Retired Justice's Role in Settlements between Diocese, Alleged Abuse Victims
By Ginny Ryan
June 14, 2018
For victims who say they were abused by Catholic priests who were ordained or assigned in our area, the only recourse is to begin a process dictated by the Diocese of Rochester.
If they’re over the age of 23, as most of the victims are, state law does not allow for criminal charges or a civil suit.
A retired State Supreme Court justice will play a powerful role in these cases. He is both judge and jury.
When a man was accused of secretly videotaping women at the Oak Park Marina in 1996, a newly-elected justice, Robert Lunn, was assigned to the case. He took great pains to respect the victims’ privacy. 22 years later, Lunn believes that’s why the Diocese of Rochester hired him to handle the sex abuse claims against local priests.
“As odd as it may seem, I really believe the Church is trying to do the right thing and advance the healing process and do the right thing, seriously,” Lunn told 13WHAM. He added, “They really believe that many of these alleged victims have been harmed, and they want to do the right thing and get some kind of resolution.”
Justice Lunn, who is not Catholic, says he will treat the abuse cases as fairly as he has all cases. He alone will decide how victims like Carol DuPre will be compensated by the Diocese. His decision cannot be appealed, and the victims can either take it or leave it.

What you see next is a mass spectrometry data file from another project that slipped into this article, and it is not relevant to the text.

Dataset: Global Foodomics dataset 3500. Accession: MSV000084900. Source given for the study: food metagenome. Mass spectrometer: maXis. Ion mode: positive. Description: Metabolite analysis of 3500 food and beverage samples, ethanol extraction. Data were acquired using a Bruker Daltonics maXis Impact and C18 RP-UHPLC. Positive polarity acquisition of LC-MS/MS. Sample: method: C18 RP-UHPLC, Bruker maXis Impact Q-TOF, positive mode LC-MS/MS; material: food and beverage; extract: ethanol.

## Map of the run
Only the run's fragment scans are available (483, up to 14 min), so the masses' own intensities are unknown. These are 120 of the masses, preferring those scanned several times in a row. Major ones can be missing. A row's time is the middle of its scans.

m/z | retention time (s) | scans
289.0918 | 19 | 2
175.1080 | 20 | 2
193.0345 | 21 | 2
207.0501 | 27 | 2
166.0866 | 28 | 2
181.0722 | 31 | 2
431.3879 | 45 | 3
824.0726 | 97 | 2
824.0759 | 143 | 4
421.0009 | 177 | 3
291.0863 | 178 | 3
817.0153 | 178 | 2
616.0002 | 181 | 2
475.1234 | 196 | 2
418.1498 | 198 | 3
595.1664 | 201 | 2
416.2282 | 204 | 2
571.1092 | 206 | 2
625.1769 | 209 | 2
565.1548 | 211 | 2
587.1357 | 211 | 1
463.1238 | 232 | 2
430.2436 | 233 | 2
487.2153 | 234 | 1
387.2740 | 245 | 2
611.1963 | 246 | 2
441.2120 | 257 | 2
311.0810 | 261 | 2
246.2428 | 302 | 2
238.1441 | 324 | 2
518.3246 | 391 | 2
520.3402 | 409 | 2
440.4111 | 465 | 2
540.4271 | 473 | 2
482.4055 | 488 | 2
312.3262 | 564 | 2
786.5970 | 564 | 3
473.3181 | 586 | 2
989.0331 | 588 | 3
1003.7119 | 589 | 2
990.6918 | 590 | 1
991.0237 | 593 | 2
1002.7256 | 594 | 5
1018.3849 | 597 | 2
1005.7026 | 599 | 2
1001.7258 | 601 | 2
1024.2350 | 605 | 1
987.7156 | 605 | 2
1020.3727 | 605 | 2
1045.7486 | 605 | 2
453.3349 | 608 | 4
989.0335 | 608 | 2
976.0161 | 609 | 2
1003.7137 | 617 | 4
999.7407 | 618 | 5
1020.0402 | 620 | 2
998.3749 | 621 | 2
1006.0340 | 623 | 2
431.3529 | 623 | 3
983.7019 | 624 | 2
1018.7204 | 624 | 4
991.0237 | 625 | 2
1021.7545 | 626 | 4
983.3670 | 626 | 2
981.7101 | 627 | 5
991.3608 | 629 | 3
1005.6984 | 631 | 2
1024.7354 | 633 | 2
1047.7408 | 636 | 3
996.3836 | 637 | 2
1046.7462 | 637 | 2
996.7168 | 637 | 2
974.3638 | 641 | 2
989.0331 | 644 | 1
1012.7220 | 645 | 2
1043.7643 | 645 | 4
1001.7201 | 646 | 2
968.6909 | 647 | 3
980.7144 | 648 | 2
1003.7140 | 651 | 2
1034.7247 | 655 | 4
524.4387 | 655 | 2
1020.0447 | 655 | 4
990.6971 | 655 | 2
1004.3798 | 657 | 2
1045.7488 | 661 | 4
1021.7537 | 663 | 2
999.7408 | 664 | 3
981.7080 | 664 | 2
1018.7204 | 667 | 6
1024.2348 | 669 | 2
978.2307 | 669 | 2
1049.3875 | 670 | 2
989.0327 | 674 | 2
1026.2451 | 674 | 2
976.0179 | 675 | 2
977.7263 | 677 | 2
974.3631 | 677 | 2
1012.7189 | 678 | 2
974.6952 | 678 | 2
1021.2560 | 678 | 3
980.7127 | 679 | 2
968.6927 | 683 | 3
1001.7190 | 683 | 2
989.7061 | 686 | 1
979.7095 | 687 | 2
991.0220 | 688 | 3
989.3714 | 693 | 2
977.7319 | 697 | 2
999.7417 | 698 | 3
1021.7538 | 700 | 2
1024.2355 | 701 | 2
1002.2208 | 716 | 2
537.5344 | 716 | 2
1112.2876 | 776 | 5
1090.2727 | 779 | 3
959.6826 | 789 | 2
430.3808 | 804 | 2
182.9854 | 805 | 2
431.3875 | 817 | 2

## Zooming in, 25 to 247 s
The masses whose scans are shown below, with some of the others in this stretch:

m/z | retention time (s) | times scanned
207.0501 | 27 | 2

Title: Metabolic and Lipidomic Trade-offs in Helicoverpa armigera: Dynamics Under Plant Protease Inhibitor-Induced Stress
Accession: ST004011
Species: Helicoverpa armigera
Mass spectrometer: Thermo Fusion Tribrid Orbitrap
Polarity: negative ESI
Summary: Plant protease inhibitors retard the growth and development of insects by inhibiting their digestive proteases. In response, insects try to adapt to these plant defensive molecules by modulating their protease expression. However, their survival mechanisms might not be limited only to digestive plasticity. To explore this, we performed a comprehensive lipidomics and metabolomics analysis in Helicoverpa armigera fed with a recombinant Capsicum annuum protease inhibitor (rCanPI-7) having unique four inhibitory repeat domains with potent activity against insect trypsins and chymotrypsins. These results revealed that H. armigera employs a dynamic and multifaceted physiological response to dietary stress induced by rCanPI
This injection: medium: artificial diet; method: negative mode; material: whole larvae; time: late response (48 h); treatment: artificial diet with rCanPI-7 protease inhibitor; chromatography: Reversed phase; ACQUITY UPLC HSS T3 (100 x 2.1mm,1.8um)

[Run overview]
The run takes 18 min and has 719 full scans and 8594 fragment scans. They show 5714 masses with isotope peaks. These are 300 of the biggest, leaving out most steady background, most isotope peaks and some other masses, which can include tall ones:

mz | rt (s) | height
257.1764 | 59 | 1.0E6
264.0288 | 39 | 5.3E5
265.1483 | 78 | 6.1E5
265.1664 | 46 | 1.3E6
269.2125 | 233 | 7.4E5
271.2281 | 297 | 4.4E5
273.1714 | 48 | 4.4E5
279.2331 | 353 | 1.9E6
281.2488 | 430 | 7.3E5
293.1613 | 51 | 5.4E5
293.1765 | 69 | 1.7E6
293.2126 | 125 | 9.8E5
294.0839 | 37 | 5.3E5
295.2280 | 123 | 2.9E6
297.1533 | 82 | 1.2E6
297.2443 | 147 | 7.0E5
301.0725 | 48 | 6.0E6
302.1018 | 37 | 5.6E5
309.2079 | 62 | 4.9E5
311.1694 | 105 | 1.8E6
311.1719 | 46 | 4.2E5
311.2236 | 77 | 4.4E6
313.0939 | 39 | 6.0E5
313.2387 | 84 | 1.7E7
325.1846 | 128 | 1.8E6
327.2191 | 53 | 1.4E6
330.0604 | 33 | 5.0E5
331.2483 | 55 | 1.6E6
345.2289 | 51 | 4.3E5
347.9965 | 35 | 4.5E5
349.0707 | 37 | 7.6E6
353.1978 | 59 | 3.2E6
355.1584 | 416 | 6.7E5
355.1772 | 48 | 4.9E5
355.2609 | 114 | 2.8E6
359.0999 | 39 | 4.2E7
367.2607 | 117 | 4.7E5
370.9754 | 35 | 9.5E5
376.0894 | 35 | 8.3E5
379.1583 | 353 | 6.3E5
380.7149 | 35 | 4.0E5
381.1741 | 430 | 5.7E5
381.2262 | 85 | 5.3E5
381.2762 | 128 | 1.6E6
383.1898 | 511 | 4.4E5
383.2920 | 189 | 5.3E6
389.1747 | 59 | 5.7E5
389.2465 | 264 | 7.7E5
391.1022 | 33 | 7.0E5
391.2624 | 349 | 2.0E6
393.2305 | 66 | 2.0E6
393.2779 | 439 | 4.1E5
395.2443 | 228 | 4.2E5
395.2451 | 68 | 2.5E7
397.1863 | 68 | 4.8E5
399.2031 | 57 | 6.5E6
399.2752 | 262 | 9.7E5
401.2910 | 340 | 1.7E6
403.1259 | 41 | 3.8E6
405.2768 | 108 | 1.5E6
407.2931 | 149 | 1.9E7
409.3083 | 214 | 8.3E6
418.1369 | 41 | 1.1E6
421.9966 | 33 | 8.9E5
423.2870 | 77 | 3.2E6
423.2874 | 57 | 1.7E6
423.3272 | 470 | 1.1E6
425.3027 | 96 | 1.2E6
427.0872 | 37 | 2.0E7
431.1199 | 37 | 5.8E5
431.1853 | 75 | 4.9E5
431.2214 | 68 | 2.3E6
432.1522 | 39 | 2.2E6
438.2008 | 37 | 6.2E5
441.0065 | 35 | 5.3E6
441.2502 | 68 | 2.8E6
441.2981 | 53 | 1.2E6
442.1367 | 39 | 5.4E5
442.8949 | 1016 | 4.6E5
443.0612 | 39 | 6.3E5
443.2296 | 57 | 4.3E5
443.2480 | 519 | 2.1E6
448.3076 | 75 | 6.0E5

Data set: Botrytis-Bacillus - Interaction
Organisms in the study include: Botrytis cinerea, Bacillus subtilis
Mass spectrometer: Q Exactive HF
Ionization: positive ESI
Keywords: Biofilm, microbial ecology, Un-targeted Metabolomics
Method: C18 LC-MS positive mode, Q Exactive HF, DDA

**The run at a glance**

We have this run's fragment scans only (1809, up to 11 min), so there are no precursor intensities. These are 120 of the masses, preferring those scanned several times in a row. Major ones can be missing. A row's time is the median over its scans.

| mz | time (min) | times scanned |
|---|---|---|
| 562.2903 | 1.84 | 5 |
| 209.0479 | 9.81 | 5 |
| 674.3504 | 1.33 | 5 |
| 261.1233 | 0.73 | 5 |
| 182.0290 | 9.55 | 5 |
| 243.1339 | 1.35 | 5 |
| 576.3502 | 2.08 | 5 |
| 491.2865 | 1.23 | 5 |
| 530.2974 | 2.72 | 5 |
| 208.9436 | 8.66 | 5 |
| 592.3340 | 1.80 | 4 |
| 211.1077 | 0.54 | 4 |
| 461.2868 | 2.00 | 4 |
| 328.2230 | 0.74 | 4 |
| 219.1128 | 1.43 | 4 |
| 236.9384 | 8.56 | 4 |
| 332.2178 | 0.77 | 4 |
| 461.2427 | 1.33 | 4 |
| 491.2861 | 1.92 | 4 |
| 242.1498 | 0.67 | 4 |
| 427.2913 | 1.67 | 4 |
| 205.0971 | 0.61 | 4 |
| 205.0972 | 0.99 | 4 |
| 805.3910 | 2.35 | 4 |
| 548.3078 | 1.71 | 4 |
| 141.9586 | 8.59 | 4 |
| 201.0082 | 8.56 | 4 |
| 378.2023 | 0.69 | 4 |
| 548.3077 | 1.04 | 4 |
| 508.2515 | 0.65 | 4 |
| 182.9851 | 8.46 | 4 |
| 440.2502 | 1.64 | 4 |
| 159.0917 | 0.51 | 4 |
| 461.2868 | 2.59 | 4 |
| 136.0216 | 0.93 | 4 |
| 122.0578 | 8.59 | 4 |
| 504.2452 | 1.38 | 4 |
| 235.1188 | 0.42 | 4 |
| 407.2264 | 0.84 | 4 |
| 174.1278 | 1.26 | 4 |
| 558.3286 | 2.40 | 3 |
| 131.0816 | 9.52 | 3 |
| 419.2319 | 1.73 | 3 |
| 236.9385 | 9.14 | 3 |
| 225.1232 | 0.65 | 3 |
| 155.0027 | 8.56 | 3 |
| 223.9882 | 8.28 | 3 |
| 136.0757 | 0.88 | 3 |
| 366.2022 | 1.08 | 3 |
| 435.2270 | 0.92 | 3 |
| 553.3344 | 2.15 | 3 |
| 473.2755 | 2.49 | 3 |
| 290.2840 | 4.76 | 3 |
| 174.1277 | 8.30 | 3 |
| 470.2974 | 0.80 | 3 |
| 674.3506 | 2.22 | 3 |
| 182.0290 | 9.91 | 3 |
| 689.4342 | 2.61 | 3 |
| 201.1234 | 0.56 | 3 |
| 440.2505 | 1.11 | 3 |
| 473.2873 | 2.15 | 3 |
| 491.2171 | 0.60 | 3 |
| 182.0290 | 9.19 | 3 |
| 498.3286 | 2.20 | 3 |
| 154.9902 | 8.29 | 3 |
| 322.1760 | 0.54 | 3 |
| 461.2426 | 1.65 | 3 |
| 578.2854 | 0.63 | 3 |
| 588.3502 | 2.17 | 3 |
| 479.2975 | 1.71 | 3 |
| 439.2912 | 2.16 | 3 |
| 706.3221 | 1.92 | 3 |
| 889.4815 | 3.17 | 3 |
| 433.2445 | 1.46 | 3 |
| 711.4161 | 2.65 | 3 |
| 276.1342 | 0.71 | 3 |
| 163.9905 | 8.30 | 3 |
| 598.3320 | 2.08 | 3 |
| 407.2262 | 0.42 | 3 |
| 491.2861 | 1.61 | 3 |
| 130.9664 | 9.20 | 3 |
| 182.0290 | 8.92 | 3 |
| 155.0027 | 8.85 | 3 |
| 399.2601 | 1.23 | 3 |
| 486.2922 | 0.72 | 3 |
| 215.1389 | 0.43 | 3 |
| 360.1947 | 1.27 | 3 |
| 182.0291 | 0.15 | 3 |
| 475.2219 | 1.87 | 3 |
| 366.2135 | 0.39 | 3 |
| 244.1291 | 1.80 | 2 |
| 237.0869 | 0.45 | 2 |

“It could be a combination of money, counseling, paying for counseling, but I think it’s primarily them trying to do the right thing,” said Lunn.
The money for the victims’ settlements comes from a special insurance reserve fund. The Diocese confirms contributions from parishes like Sacred Heart Cathedral helps pay for the premiums.
Mitchell Garabedian, a Boston attorney who has represented hundreds of victims, says his settlements typically run between $100,000-$500,000.
Lunn says the amount will be based on the victim, and unlike criminal cases, evidence does not have to be beyond a reasonable doubt.
“When I used to talk to jurors at the end of a case, I would say, ‘Just imagine the scales of justice. It has to ultimately tip in favor of the claimant in order to make that determination,’” he said. He added. “If I get the gut feeling that this person is credible and telling the truth, I probably would be inclined to make an award.”
The Diocese confirmed to 13WHAM it has already paid out $1.6 million to victims of abuse, dating back decades.